He did not name names, but prominent lay Catholic politicians in the U.S., such as House Speaker John Boehner, R-Ohio, enact or implement policies – such as cutting food stamps – that ignore those teachings. 

And Catholic institutions, including the Resurrection Health Care hospital system in Chicago, many Catholic-run universities nationwide and the schools of archdiocese of St. Louis, have acted like other anti-union employers in battling workers’ rights and sometimes breaking labor law, to boot.

Wuerl admitted the church’s clergy must take responsibility for that waywardness.

“I’d better get better at teaching,” he said with a smile when reminded of such transgressions.  “We have to start all over again, highlighting something that needs to be said in the hope that it’ll be heard. We have a saying in the office that ‘You need to say something three times before it is heard.'”

Pope Francis has been giving that message of standing up for workers and the poor even before he took over the church’s overall leadership.  His latest denunciation of excesses of corporate greed is in an encyclical – an official church document of teaching and faith – on how to combat global warming and climate change. The capitalist rush to exploit fossil fuels, Francis said, has come at the expense of the planet and of lives.

The conference, the second such session the AFL-CIO has hosted, comes along with concrete steps the church and the labor movement have taken to work together on social justice causes, Trumka and Wuerl said. 

That’s despite what Trumka admitted are occasional disagreements – the only allusion, however indirect, to the church’s consistent and continuous stand against reproductive choice. The Coalition of Labor Union Women, an AFL-CIO constituency group, and many unionists, are on the other side of that issue.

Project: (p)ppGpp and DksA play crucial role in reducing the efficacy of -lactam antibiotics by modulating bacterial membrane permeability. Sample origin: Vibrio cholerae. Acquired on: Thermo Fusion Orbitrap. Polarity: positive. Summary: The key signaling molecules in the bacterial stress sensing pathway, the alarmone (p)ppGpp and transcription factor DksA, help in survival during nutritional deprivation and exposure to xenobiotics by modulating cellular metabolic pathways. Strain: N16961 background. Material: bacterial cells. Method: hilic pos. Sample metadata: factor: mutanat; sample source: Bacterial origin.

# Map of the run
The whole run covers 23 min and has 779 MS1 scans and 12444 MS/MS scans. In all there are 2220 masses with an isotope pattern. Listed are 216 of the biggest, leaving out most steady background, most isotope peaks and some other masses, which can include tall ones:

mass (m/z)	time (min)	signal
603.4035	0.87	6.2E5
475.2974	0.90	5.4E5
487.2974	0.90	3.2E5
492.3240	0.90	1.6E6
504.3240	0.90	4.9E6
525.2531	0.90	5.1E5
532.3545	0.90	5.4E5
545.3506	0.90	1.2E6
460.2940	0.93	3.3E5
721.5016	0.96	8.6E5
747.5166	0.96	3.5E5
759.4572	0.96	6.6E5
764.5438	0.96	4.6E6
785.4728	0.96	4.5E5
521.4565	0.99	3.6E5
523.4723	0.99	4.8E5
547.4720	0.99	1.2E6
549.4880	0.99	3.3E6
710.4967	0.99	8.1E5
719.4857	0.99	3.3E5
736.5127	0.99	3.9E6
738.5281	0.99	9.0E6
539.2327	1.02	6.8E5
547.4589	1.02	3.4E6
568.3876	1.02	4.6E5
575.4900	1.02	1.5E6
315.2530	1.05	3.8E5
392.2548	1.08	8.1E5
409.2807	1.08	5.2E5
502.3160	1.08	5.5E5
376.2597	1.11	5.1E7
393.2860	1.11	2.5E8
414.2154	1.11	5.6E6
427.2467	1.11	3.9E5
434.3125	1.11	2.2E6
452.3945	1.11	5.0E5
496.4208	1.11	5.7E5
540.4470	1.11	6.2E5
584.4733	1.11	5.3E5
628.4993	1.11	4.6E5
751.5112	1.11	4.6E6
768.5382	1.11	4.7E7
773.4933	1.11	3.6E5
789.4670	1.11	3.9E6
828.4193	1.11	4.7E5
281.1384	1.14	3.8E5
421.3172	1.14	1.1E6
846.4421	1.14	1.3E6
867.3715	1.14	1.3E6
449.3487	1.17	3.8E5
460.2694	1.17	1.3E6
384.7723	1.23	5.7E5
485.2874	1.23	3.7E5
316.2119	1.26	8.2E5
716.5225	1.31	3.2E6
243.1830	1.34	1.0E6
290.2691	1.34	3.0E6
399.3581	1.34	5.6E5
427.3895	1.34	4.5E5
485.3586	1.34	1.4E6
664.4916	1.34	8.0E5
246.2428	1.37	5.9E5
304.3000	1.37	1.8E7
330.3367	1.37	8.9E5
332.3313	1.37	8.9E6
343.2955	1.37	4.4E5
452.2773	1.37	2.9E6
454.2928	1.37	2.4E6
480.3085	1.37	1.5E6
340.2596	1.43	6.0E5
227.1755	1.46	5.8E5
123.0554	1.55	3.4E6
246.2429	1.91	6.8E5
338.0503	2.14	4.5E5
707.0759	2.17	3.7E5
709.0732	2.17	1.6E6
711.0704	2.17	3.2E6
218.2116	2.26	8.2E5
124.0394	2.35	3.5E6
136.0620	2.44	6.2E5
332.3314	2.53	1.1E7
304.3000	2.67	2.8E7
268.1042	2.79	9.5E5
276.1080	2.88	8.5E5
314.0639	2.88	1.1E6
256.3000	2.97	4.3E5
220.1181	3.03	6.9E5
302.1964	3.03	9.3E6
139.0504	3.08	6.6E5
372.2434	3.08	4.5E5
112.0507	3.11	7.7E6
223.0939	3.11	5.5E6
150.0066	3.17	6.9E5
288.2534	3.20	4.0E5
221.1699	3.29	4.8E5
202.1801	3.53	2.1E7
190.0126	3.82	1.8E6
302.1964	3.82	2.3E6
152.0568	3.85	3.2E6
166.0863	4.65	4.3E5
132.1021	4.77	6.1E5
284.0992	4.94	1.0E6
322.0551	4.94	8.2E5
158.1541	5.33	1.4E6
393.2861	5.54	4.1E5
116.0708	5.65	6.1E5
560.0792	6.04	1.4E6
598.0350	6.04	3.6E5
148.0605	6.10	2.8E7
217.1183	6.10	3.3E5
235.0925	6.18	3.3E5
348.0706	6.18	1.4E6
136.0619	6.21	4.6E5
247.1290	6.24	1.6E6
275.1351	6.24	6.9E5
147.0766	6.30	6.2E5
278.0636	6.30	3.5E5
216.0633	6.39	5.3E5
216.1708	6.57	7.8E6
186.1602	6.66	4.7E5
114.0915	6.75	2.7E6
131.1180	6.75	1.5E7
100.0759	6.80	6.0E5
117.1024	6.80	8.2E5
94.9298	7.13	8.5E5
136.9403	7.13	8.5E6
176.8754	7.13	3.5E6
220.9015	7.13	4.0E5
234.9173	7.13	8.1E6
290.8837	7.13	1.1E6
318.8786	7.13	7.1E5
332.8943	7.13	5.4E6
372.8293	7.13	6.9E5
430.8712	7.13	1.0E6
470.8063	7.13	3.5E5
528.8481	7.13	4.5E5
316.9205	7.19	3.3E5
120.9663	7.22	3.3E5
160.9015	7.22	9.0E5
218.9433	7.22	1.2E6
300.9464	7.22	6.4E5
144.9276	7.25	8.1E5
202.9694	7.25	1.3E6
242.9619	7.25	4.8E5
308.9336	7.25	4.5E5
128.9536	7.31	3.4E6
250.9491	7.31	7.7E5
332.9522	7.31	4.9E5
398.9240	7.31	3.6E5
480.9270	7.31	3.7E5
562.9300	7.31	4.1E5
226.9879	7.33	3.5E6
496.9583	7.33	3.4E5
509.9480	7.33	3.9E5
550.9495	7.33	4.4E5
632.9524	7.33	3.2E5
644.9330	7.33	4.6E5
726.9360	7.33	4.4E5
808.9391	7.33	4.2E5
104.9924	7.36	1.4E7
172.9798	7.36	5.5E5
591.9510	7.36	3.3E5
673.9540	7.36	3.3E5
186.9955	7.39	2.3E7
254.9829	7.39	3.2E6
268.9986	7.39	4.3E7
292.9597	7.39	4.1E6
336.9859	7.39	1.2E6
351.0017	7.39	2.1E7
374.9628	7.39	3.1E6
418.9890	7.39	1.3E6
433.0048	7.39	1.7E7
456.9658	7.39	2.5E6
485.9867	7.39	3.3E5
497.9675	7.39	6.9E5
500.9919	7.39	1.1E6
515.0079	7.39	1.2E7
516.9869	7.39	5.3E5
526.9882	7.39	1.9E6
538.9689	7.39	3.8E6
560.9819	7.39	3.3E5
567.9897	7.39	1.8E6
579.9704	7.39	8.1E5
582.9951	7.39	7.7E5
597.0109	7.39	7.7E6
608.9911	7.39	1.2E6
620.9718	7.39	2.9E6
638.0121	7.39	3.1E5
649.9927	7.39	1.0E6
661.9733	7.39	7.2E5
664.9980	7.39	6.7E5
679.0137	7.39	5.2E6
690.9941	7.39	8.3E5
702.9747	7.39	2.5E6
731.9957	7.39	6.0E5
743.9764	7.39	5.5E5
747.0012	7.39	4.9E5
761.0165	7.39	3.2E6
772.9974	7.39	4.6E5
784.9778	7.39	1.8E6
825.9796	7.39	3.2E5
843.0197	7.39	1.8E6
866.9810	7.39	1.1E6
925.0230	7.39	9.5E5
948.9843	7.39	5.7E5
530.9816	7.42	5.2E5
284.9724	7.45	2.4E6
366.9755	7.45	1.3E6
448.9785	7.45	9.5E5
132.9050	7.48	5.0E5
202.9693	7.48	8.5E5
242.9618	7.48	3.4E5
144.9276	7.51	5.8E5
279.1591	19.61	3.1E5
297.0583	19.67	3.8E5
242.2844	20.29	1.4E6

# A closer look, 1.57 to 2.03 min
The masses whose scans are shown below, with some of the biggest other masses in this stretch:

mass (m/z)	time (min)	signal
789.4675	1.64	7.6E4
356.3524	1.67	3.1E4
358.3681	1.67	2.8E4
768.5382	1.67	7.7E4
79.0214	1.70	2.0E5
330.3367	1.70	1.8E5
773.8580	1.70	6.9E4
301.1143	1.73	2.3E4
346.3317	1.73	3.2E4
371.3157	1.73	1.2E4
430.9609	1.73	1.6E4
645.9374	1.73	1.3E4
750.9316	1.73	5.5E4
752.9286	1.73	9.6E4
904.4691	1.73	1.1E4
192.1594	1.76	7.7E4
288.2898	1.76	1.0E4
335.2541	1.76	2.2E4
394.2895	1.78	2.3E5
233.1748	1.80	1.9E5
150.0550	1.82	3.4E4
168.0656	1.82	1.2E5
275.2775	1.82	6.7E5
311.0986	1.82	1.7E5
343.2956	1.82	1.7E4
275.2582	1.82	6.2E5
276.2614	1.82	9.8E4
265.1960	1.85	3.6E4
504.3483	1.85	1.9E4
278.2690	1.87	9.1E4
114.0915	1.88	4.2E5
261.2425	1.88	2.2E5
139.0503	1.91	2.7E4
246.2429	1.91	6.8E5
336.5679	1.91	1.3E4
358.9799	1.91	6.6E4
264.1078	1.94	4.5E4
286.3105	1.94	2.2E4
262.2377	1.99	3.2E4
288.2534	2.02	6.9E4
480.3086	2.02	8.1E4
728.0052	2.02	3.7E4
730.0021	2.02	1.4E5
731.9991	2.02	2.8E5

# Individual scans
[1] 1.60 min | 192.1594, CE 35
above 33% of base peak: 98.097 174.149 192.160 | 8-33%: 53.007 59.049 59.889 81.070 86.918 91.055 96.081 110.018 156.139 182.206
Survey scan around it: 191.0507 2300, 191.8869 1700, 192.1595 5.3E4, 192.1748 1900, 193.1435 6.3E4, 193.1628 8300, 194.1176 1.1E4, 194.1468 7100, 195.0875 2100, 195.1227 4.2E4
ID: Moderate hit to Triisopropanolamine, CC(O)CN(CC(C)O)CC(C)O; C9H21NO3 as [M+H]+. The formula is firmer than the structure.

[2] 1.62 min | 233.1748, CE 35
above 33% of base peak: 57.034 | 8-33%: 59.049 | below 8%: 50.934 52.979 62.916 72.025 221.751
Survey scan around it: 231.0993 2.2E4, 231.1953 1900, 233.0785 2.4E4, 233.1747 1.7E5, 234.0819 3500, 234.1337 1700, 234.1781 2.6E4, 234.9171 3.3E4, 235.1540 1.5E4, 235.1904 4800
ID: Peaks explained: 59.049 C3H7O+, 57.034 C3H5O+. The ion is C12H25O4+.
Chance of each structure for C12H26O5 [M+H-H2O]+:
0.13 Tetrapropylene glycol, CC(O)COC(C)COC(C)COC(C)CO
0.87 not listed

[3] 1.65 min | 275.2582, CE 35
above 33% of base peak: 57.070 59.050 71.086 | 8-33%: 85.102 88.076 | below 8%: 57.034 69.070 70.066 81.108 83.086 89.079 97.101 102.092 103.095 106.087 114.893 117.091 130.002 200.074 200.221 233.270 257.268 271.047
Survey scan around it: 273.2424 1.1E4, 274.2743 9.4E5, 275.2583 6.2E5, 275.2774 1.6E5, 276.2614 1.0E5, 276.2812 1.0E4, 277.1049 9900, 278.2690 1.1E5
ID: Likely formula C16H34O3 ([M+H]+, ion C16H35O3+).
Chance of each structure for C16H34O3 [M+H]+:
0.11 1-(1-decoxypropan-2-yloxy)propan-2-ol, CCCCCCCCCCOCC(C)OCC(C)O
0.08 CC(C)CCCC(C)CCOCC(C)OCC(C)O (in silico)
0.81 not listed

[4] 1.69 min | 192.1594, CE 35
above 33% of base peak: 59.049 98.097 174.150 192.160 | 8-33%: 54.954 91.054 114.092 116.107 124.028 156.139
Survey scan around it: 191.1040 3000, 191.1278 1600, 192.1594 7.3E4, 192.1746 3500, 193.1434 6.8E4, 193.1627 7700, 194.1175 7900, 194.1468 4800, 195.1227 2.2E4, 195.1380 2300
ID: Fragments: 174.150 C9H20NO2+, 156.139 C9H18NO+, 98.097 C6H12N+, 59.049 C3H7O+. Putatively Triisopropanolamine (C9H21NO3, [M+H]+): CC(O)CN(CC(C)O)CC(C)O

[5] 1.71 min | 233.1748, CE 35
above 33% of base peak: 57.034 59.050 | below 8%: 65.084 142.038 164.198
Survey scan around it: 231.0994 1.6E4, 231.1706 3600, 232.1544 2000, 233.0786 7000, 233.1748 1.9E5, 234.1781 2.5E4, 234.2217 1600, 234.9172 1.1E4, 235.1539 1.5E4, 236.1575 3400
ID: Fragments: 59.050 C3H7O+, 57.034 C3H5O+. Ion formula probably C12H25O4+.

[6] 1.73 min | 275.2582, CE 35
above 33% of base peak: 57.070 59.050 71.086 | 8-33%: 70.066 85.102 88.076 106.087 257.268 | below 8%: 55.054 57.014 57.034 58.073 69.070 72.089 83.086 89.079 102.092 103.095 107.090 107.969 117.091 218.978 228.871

Instead, the two concentrated on areas of agreement, notably comprehensive immigration reform, where both are mobilizing at the grassroots.

But the church and labor also share something else, Wuerl said: Many times, society isn’t listening to them.  “It’s not that the church and the labor movement are not on the same wavelength.  It’s that we’re not being heard,” the cardinal admitted.

Photo: Pope Francis waves to crowds in Vatican City. The labor movement has made it clear ahead of the Pope’s September visit that the Catholic Church and unions have a lot in common when it comes to social justice.  |  Gregorio Borgia/AP


CONTRIBUTOR

Mark Gruenberg
Mark Gruenberg

Mark Gruenberg is head of the Washington, D.C., bureau of People's World. He is also the editor of Press Associates Inc. (PAI), a union news service in Washington, D.C. that he has headed since 1999. Previously, he worked as Washington correspondent for the Ottaway News Service, as Port Jervis bureau chief for the Middletown, NY Times Herald Record, and as a researcher and writer for Congressional Quarterly. Mark obtained his BA in public policy from the University of Chicago and worked as the University of Chicago correspondent for the Chicago Daily News.